Immigration has become the dog pit of British politics: a place only the political rottweilers are willing to go. It is time for a party to drag the debate back to rational ground, where it can be based on facts not prejudice, by fairness, not vitriol. That is what the Liberal Democrats have sought to do by adopting a policy yesterday that sets out a comprehensive liberal approach to making migration work for Britain.
We know that the response of many people to immigration is fear. It could, therefore, be considered odd that the Liberal Democrats, with our long tradition of tolerance, should decide to go on the attack on immigration. It makes sense, though, because it is exactly the government's mix of populist gimmicks and administrative incompetence that has created the fear we want to tackle.
The foreign prisoners scandal last year did a massive amount to damage public confidence in the immigration system. Visa processing for visitors is abysmal in some consulates, with up to 40 per cent of refusals unfounded in some posts. The administration at our border checks is so bad that queues at Stansted and Heathrow have become a national joke.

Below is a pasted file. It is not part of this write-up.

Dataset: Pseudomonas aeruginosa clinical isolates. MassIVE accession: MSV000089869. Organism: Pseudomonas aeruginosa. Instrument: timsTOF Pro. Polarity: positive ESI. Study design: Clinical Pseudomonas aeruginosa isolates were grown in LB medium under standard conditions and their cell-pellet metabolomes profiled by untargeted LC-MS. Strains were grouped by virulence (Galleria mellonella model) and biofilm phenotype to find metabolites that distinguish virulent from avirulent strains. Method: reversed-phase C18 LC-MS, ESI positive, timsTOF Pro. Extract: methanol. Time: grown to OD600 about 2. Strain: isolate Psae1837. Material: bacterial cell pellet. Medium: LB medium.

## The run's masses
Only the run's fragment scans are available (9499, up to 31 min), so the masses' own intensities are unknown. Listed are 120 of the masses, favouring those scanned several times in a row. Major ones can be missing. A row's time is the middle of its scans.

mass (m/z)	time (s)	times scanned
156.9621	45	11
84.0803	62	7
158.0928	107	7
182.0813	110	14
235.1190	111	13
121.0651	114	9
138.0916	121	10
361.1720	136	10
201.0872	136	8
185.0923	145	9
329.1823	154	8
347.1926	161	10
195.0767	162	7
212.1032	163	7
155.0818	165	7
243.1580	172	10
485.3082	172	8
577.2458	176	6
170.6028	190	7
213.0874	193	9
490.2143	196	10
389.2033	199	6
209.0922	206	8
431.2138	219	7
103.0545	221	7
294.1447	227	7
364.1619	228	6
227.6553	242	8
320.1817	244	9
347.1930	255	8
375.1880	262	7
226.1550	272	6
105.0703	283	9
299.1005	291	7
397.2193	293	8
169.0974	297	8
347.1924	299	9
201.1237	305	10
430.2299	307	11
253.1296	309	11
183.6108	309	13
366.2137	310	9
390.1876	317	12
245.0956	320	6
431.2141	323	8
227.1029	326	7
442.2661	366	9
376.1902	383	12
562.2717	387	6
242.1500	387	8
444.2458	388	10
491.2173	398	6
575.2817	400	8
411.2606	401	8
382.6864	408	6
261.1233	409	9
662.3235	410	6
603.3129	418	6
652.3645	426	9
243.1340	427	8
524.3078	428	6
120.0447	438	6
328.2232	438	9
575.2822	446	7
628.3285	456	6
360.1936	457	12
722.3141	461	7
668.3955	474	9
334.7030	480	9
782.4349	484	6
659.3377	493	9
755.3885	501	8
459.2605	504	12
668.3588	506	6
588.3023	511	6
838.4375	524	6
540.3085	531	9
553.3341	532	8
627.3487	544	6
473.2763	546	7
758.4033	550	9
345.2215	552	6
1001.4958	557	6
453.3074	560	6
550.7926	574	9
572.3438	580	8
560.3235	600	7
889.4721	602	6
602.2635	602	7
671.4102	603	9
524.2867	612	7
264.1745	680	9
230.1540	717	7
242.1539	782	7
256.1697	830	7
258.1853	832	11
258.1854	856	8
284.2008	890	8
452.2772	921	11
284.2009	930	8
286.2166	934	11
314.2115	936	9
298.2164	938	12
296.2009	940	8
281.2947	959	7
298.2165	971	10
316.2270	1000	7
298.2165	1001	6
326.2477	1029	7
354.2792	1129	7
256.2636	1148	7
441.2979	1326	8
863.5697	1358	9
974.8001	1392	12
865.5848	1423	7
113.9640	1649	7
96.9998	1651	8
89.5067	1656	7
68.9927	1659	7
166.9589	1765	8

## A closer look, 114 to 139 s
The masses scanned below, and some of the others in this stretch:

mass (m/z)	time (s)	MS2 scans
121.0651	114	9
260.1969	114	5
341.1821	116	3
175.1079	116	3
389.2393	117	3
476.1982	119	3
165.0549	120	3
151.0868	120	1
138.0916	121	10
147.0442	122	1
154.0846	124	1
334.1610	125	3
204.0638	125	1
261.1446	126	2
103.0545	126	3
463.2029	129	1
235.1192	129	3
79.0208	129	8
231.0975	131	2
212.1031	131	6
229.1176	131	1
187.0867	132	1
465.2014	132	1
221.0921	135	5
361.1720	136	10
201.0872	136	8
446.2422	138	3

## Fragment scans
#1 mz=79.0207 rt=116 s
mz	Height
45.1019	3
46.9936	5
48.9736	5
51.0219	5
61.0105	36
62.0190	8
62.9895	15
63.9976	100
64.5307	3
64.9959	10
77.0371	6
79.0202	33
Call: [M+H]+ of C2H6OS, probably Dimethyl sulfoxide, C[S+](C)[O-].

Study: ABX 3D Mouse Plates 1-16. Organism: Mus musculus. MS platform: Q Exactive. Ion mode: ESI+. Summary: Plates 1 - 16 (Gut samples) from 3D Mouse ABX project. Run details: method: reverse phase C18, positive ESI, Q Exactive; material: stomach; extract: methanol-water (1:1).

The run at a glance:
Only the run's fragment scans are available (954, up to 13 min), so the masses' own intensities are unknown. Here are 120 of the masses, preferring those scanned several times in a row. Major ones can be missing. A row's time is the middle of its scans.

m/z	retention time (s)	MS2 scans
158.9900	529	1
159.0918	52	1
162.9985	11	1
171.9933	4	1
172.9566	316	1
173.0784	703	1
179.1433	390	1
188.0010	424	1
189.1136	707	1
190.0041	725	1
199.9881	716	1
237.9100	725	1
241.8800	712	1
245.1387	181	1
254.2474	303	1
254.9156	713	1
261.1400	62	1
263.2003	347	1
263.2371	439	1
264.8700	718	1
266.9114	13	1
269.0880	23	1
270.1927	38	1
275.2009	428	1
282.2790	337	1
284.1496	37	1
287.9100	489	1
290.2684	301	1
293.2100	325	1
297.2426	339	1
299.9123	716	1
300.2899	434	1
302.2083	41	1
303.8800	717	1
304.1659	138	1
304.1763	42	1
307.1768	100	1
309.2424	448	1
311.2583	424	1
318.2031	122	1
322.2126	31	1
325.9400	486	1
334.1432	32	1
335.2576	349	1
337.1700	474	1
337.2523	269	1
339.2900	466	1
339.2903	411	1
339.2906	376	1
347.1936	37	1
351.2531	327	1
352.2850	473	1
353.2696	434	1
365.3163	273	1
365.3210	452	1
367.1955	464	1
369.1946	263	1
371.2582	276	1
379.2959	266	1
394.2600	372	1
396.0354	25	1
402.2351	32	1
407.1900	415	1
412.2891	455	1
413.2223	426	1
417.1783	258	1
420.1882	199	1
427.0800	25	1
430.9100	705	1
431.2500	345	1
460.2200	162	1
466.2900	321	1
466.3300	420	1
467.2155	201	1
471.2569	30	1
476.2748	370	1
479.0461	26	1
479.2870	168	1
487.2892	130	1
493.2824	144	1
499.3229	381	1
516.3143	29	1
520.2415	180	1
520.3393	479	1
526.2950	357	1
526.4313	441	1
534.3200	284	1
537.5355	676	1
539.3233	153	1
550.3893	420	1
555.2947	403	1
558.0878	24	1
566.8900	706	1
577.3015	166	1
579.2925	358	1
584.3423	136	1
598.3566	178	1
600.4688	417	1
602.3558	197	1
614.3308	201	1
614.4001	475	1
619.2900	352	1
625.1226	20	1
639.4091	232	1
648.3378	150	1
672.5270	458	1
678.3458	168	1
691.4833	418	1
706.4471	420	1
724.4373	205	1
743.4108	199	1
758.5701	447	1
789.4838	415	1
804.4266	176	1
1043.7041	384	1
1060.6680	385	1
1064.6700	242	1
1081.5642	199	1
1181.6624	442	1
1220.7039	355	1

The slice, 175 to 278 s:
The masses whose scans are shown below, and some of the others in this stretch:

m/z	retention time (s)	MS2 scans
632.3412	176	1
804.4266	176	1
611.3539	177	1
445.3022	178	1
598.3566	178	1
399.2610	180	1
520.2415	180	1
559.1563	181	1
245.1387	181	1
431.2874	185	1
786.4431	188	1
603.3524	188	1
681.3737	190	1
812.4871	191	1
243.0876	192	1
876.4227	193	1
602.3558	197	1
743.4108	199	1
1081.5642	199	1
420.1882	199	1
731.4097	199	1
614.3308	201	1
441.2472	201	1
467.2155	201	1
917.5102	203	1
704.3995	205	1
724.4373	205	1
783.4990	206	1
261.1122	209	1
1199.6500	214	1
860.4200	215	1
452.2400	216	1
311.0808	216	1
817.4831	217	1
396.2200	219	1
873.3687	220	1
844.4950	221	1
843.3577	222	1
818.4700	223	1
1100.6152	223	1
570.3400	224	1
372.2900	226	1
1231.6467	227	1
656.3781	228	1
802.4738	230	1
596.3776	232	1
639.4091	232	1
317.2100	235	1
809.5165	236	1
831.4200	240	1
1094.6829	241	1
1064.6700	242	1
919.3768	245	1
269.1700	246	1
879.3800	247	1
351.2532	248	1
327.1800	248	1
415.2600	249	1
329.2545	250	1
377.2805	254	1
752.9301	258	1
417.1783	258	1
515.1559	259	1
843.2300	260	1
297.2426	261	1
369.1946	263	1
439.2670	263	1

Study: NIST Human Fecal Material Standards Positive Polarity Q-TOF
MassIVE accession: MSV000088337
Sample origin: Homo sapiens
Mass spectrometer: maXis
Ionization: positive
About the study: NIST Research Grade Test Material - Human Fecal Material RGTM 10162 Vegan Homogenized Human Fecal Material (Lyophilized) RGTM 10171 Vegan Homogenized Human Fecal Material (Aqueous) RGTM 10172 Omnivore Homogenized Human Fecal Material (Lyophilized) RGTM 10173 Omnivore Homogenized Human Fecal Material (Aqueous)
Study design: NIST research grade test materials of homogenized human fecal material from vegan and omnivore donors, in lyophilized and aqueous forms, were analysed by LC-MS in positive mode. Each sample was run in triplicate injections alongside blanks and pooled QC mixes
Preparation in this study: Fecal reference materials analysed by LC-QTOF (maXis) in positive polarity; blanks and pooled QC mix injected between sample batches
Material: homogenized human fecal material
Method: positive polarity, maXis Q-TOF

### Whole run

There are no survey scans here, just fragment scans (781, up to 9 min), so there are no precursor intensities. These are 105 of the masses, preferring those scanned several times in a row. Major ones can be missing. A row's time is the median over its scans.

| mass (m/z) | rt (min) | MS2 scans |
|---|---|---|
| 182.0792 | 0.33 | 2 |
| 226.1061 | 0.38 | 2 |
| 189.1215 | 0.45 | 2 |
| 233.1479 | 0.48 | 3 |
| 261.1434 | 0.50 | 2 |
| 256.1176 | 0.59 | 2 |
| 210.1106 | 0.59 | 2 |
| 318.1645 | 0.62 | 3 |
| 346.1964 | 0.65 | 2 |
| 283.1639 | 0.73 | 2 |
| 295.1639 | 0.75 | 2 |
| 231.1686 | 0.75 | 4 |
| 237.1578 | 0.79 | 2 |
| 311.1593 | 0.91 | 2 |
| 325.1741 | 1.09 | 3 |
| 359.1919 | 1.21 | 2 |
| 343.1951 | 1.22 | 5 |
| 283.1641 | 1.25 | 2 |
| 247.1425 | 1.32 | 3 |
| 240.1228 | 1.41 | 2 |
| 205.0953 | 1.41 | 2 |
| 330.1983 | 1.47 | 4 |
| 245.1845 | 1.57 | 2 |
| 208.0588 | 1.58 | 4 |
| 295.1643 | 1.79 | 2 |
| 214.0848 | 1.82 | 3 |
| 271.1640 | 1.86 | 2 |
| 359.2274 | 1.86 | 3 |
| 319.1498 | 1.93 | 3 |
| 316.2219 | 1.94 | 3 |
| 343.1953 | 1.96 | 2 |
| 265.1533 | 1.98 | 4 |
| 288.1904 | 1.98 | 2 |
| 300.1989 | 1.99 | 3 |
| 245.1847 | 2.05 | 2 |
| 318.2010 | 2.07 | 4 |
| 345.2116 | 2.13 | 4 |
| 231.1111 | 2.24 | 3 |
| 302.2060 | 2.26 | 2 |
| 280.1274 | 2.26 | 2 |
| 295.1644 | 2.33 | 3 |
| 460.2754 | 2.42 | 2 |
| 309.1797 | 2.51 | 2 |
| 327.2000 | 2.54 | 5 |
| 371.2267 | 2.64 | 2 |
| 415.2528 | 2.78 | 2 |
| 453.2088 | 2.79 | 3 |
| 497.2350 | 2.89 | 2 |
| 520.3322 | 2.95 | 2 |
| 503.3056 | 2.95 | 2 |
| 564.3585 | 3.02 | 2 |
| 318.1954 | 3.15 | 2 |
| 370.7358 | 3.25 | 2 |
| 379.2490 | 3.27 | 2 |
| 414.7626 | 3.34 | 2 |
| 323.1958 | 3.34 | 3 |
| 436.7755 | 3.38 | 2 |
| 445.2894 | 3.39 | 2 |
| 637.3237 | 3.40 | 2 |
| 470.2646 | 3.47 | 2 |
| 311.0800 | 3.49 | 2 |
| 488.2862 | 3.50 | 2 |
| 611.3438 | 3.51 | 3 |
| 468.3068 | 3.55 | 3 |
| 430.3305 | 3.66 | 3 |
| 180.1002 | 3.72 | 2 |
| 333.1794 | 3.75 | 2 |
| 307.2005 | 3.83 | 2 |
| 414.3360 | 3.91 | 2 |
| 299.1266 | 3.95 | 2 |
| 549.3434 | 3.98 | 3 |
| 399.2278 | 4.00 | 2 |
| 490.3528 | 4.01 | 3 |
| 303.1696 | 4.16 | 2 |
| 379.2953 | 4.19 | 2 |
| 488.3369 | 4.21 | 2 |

Liberal Democrats have never argued for a free-for-all immigration system. Immigration is a process that needs to be managed - it should not occur in a policy vacuum. The question we need to ask ourselves is not whether to manage immigration but how to do it. I believe immigration can only be successful - and seen by the public as an opportunity rather than a threat - if three conditions are met.
First and foremost, the system must work. We must have rigorous border controls with entry and exit checks. We can only adopt liberal policies within Britain, if we first know who is coming in and out. The government's alternative of identity cards and endless intrusive biometric checking is both less liberal and less workable. We must also prioritise resources to track down and stop the people traffickers that cause misery to countless vulnerable women, children and refugees every year.
Second, we must plan for the effects of immigration on public services, housing and the economy. In particular, we need to focus on areas where population changes have been the fastest. At the moment there is an unacceptable three-year time lag between population changes in local areas and …